Mobile phones: the source of all evil?

As we await the all-party Culture, Media and Sport Select Committee’s report into phone hacking, we learn of errant telephonic behaviour by the lead singer of the Black Eyed Peas, the well-known popular music undertaking. Mr William Adams (better known by his stage name of will.i.am) was evidently unable to refrain from sending text messages during a recording of The Voice, on which he sits as a judge.

Poor conduct, to be sure, for we all know that it is the height of rudeness to be absorbed in one’s mobile phone while ostensibly engaged in something else.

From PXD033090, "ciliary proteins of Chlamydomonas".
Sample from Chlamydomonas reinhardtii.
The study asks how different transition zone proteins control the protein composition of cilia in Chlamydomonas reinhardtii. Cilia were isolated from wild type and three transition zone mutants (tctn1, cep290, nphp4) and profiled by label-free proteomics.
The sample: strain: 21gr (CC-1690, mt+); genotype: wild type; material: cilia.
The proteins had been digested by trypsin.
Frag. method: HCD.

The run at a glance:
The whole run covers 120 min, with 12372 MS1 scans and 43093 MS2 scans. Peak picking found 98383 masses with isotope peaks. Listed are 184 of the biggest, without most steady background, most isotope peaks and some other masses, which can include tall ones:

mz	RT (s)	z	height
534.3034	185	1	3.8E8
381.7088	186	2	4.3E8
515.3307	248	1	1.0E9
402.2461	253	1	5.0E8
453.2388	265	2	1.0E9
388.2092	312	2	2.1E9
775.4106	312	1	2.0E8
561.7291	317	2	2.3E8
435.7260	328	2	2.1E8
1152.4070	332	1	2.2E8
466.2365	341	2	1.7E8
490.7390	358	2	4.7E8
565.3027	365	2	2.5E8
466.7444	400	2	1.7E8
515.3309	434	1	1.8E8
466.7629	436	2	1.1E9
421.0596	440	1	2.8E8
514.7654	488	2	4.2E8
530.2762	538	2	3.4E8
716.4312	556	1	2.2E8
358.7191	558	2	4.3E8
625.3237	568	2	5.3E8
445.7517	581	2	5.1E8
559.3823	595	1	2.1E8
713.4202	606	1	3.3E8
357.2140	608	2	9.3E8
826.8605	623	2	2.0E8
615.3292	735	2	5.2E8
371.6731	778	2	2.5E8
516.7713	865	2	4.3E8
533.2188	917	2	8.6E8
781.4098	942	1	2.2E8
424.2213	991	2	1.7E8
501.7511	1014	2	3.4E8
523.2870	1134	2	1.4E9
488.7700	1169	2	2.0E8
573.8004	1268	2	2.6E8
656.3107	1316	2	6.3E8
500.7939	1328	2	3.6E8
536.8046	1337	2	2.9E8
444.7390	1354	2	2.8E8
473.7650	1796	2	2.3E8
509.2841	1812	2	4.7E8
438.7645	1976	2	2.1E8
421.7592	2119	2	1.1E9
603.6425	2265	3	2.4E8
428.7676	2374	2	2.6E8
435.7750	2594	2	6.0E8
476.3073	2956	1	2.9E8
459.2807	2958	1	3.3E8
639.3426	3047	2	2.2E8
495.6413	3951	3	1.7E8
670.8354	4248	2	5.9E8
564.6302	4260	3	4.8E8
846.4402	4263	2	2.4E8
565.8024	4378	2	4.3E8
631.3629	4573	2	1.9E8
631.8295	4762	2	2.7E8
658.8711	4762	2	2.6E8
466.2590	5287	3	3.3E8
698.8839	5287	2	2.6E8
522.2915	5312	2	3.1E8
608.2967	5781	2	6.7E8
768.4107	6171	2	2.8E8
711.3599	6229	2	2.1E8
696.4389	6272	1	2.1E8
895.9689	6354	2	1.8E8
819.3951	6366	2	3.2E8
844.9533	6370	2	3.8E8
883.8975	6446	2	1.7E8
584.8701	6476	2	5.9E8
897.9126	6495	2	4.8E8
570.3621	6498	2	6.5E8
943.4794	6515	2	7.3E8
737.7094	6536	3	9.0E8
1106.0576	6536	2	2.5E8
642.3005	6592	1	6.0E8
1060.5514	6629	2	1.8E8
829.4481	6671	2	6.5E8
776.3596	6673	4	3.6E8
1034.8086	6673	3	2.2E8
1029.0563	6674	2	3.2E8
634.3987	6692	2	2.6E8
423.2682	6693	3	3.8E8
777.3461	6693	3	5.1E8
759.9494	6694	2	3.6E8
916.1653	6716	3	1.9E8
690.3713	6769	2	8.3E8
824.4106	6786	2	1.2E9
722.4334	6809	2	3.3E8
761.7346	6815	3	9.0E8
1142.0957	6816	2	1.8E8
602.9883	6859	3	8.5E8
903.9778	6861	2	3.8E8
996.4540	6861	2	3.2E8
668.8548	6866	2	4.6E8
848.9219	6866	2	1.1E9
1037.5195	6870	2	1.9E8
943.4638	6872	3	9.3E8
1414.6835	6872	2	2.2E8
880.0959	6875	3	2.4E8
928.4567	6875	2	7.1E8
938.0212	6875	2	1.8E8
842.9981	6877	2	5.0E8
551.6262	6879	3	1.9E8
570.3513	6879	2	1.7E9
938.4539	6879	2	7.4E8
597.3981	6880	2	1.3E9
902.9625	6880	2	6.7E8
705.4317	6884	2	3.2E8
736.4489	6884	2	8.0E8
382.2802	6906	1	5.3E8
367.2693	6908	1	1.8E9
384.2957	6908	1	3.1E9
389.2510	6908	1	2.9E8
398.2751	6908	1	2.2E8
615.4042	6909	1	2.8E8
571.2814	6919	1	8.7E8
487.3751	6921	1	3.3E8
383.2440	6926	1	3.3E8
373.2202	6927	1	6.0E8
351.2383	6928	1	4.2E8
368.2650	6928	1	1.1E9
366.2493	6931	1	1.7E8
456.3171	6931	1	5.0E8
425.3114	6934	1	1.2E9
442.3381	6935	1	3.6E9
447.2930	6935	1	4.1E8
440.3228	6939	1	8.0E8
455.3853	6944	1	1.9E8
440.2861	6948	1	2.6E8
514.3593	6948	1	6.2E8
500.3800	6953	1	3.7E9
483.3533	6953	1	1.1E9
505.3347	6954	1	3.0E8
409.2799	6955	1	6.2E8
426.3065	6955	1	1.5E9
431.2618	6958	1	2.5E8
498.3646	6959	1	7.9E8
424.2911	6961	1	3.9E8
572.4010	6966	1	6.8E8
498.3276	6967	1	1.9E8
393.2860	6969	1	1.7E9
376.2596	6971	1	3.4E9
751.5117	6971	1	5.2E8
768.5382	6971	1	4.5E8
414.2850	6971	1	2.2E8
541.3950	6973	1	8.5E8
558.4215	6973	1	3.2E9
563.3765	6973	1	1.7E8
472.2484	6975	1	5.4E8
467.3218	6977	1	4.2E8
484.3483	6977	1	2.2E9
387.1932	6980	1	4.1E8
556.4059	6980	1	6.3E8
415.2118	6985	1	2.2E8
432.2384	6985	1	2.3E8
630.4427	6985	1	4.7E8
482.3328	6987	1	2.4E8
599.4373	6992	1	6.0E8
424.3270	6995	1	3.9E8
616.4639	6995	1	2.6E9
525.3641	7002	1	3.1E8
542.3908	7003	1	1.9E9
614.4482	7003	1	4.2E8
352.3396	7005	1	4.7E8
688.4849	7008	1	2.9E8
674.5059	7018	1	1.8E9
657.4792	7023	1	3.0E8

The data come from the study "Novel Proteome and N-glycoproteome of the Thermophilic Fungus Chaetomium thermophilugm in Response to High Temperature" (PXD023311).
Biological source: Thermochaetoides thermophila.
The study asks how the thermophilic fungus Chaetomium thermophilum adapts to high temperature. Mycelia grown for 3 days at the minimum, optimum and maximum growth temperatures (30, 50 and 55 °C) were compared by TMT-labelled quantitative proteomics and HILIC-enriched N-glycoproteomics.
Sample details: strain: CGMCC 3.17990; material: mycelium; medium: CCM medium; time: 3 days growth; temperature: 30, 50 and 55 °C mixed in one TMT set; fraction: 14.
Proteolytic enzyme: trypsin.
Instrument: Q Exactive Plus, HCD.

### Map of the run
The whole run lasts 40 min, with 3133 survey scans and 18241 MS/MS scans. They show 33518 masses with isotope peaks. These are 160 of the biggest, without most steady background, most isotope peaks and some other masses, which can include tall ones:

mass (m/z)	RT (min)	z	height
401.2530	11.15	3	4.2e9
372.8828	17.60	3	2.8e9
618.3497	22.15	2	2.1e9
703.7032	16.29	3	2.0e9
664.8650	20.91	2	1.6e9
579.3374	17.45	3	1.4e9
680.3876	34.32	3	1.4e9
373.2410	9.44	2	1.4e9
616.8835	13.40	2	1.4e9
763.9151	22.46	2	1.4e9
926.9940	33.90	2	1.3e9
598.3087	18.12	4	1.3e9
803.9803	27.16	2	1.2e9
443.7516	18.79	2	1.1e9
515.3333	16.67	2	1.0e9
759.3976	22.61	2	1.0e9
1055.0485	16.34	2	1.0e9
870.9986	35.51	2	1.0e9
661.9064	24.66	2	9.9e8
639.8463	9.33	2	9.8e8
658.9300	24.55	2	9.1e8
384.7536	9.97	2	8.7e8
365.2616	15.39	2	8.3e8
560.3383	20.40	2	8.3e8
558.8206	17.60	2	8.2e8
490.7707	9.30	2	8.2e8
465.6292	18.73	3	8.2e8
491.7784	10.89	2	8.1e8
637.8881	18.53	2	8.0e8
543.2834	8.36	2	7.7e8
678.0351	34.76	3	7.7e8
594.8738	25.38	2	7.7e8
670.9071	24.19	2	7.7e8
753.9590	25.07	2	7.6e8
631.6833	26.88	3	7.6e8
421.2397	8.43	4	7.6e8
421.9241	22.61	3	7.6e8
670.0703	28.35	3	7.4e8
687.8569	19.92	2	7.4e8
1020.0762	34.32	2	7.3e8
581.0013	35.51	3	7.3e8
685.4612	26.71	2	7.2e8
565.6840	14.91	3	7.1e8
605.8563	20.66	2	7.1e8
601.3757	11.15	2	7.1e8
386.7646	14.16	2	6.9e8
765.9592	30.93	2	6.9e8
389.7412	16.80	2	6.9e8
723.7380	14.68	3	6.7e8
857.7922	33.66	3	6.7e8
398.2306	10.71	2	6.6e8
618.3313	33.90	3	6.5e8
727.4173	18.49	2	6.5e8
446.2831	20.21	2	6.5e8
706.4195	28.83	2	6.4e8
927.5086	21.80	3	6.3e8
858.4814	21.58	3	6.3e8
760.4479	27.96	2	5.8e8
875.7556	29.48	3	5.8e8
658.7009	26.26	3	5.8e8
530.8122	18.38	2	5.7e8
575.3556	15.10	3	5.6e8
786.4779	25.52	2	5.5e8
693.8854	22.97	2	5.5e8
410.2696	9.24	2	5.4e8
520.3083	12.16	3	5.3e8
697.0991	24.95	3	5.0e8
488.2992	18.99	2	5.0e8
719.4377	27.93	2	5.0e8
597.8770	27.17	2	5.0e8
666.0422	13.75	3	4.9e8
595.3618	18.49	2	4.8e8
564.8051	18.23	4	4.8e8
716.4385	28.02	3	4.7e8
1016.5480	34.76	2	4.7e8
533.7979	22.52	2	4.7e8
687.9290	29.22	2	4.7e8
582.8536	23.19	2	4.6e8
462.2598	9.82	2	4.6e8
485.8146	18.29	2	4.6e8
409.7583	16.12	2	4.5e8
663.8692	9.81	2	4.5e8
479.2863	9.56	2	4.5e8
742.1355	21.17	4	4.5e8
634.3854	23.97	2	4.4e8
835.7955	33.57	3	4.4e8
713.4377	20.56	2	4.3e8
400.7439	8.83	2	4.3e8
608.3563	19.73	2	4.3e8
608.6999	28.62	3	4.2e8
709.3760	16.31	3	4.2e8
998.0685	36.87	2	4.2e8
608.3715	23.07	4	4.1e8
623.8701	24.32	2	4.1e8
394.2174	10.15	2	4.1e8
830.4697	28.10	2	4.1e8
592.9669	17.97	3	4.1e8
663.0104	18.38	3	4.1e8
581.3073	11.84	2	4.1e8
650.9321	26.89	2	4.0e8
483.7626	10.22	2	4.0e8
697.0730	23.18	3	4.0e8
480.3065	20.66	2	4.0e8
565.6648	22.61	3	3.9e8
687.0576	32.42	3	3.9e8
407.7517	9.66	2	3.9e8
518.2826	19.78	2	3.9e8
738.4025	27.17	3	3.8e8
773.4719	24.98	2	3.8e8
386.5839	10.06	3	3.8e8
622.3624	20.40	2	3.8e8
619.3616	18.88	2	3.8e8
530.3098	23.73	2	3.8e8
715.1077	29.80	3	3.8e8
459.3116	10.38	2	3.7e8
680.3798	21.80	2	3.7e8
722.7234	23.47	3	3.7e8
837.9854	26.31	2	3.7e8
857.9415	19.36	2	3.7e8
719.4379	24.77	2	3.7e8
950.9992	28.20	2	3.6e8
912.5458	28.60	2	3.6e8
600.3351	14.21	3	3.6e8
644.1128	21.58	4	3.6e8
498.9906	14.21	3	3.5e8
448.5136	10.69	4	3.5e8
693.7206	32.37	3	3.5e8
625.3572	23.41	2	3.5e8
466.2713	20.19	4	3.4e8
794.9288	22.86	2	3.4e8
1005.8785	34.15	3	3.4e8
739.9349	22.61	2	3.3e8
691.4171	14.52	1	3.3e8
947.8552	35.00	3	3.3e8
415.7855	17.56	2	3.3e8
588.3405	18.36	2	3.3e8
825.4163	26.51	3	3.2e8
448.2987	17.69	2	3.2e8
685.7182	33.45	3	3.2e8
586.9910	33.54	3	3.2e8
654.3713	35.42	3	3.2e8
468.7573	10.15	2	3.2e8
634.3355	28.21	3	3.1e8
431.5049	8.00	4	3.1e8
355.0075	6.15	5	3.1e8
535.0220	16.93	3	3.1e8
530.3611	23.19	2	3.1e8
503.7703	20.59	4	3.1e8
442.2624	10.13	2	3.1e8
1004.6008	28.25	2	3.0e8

None of us would ever countenance such bad manners, and we cannot but wonder if the ubiquity of the phone is the source of many societal ills. Mobile phones make liaisons dangerous when otherwise they might never have happened; they are a means to embarrassment for those with impulse control problems; and they provide a fruitful source of dubious messages for those who insist on hacking them.

The mobile phone has a lot to answer for, but our last thought is this: if you are communicating with someone, whether friend, family or client, turn your phone off or, at least, turn it onto silent. Do not take time out to answer calls or check texts and text people back. It really is such poor form.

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